Having said that, if a young band or any band, they don’t have to be young, any band going out on the road, what you need to do is make sure both parties know what their obligations are, and what is the problem (if there is one), it becomes stigmatised but you should have an agreement in place.
Q – Does it show a level of professionalism?
Yeah, a couple of years ago in Europe, I won’t go into too much detail, the promoter hadn’t actually signed the contract, he said he got it late and didn’t have time, he then told us at the end of the gig that he didn’t have the money to pay us, but he’ll promise to get it for us. The promoter had actually put on gigs for our agent before so I was more inclined to give him a bit of rope. Unfortunately we rolled out of there and we never received the cash. It was a long way away in Europe, and it cost us a lot to get there, and it was a real problem. We really needed the cash, we had to resort to certain things, and yeah we got some money in the end but it was a real problem.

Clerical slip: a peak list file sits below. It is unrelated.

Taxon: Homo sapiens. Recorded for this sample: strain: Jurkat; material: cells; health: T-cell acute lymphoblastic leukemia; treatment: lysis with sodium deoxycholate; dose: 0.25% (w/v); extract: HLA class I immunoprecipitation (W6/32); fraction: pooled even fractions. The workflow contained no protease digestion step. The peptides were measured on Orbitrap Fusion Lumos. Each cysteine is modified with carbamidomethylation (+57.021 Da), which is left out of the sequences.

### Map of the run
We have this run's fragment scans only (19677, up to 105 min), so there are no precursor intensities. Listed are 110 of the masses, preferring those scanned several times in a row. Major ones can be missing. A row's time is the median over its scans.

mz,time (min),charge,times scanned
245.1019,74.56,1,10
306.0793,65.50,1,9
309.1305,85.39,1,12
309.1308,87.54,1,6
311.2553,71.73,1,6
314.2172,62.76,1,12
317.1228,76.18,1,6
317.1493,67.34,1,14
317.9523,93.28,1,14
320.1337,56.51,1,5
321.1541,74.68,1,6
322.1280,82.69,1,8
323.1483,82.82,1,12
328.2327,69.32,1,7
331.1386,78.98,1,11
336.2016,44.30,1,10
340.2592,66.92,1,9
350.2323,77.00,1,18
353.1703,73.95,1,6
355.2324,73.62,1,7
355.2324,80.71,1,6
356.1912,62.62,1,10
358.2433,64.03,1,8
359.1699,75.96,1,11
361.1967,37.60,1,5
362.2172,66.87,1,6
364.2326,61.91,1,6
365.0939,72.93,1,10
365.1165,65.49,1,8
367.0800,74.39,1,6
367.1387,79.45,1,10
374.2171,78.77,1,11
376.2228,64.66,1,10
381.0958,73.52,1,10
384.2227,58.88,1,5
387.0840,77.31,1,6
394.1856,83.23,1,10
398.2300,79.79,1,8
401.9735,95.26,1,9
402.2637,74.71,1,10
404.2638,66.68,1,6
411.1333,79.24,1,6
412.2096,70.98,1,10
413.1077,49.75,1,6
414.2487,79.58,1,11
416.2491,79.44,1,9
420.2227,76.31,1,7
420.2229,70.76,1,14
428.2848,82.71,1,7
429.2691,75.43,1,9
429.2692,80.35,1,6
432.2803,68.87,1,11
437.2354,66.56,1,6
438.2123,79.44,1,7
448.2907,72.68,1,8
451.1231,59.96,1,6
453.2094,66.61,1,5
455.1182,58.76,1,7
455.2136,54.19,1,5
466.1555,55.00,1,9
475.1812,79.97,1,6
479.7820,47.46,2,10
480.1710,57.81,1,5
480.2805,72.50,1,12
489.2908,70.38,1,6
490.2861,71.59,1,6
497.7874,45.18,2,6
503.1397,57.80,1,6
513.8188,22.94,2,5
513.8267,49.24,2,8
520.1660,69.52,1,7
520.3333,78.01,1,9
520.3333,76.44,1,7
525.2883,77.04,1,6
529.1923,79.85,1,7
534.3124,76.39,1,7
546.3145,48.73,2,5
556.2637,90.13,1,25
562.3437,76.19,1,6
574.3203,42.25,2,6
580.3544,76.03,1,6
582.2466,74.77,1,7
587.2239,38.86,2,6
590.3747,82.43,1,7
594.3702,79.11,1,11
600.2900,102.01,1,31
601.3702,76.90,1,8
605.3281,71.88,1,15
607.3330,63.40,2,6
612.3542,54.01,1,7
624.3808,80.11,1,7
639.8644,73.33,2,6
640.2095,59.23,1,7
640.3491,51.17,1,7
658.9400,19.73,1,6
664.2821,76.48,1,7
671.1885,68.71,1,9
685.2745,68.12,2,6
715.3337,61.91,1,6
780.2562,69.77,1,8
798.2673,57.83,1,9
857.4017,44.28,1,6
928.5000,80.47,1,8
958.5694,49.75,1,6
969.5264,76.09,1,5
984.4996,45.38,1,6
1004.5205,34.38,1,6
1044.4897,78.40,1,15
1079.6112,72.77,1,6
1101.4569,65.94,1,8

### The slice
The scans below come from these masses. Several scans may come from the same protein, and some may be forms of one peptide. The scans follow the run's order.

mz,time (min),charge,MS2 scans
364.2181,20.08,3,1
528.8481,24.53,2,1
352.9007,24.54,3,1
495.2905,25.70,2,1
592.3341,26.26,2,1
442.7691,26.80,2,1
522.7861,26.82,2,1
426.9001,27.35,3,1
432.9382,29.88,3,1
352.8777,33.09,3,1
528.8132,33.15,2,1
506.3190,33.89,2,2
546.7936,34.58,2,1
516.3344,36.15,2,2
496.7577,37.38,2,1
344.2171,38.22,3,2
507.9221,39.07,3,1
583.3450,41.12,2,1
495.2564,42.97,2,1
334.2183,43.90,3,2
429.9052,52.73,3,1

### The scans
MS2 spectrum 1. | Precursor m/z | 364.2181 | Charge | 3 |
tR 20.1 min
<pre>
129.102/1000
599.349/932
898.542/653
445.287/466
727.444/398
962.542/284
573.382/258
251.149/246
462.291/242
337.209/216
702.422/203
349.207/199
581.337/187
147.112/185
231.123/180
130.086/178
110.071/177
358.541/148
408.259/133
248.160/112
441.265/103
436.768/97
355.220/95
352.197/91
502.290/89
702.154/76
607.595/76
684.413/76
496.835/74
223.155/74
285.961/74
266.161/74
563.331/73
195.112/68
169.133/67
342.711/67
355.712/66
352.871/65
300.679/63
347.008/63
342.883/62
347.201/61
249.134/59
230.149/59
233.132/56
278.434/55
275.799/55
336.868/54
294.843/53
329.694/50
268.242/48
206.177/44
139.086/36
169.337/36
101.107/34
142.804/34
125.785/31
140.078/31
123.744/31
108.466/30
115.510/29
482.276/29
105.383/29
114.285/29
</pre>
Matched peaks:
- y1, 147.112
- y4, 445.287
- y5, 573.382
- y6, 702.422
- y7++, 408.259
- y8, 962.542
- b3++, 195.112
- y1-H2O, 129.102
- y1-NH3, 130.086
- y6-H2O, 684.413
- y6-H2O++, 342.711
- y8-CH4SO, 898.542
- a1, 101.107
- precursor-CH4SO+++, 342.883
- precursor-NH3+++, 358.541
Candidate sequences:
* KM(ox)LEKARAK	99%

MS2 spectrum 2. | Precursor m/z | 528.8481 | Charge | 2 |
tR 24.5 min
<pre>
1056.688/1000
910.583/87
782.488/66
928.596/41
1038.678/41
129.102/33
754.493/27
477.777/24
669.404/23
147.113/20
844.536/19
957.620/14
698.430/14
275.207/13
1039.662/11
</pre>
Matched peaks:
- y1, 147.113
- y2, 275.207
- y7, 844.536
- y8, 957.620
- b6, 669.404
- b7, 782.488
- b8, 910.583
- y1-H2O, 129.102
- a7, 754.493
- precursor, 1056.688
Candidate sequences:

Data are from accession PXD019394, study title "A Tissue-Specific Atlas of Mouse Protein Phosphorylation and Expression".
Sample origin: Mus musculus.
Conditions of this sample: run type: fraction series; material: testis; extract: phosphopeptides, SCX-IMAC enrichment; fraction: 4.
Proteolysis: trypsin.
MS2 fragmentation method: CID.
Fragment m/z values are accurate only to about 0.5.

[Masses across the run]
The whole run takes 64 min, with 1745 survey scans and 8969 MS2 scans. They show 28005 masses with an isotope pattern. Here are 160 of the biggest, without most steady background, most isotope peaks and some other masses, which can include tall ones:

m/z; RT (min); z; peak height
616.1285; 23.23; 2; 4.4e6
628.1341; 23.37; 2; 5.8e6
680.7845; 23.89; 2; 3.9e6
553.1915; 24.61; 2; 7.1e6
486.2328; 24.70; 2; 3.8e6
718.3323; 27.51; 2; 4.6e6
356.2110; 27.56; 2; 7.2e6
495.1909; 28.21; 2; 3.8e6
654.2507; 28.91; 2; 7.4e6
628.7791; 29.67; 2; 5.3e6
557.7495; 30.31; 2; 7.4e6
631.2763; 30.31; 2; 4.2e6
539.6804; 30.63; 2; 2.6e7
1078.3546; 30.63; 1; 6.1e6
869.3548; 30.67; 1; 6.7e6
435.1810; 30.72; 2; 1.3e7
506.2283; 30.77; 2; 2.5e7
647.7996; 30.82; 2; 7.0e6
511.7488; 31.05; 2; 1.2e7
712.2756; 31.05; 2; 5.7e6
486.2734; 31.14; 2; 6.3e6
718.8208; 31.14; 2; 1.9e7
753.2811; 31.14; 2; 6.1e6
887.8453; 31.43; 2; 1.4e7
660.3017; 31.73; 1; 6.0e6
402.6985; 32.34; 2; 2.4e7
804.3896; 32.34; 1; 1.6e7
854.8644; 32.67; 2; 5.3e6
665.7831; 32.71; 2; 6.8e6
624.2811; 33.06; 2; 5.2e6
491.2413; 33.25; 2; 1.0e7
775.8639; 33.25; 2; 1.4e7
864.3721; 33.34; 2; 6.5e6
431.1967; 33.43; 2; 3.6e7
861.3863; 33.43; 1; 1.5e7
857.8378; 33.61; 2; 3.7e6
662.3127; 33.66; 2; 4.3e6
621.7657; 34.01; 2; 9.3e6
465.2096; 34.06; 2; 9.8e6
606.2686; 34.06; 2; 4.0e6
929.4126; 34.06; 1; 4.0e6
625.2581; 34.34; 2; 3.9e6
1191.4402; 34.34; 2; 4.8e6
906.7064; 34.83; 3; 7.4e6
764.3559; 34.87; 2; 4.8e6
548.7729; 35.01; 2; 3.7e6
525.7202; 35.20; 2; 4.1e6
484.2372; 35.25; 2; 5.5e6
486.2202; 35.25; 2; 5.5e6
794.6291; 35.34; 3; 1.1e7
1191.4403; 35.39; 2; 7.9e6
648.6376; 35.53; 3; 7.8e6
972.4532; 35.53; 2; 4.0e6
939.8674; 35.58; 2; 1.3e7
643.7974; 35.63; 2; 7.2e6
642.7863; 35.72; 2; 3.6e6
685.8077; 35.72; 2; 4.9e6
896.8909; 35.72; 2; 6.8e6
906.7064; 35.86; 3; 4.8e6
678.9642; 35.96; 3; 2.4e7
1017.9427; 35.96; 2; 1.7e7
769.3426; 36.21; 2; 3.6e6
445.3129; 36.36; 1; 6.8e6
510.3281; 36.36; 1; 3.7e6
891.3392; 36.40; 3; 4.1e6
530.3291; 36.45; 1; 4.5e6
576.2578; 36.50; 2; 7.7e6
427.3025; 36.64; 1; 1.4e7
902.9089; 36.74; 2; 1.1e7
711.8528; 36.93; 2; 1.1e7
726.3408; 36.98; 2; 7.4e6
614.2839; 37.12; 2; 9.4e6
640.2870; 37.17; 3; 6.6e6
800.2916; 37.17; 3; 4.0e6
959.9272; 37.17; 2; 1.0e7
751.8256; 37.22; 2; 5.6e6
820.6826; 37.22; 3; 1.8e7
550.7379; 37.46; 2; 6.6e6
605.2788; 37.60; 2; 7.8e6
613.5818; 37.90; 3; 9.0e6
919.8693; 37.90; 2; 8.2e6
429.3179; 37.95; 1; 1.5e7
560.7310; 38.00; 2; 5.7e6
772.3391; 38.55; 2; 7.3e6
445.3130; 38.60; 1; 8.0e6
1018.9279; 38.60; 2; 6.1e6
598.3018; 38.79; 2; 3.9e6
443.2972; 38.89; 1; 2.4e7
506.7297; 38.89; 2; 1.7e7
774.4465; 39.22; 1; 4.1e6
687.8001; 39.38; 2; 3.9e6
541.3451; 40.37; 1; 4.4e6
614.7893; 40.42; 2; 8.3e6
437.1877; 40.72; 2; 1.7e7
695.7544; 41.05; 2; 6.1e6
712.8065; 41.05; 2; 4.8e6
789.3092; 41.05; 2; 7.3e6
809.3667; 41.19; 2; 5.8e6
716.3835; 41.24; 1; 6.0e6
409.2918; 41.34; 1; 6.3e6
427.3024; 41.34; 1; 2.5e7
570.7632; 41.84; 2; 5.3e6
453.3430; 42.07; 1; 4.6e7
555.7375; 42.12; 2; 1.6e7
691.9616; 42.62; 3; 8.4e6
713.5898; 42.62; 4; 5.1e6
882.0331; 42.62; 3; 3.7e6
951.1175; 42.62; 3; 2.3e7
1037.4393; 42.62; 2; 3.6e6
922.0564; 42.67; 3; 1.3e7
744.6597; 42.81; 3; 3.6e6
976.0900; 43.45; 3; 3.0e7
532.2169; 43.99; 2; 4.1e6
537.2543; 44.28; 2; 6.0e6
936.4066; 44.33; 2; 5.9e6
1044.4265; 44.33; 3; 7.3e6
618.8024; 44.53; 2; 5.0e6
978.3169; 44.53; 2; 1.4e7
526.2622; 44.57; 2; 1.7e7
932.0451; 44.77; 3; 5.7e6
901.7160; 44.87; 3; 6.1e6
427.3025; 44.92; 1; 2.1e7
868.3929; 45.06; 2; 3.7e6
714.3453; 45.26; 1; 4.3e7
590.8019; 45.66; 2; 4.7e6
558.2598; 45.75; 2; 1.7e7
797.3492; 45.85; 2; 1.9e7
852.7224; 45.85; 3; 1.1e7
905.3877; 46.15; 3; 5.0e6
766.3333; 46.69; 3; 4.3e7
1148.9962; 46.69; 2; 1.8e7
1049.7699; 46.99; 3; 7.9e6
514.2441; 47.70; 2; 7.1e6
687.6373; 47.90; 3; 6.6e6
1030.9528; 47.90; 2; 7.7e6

You don’t want to be awkward with somebody, but it also works the other way. Like I said, If somebody takes exception to you requesting a contract and that sort of thing then they may have something to hide. The point to make is that the MU can help with that sort of thing now.
Q – As you mentioned, potentially you won’t be making a lot of money, when it comes to new towns and you are trying to build a presence…
The reality is you are going to be hard pressed to make some money even when you are a established small to medium sized band.
Q -So how important is merchandise?
Oh yeah it’s very important, don’t get delusional, some bands say ‘yeah we got this merchandise and it’s 2000 shirts for £2 a time’, but if you don’t shift them you are stuck with 25 boxes of rotting t-shirts, you got to think about storage and things like that, be realistic. Order small numbers.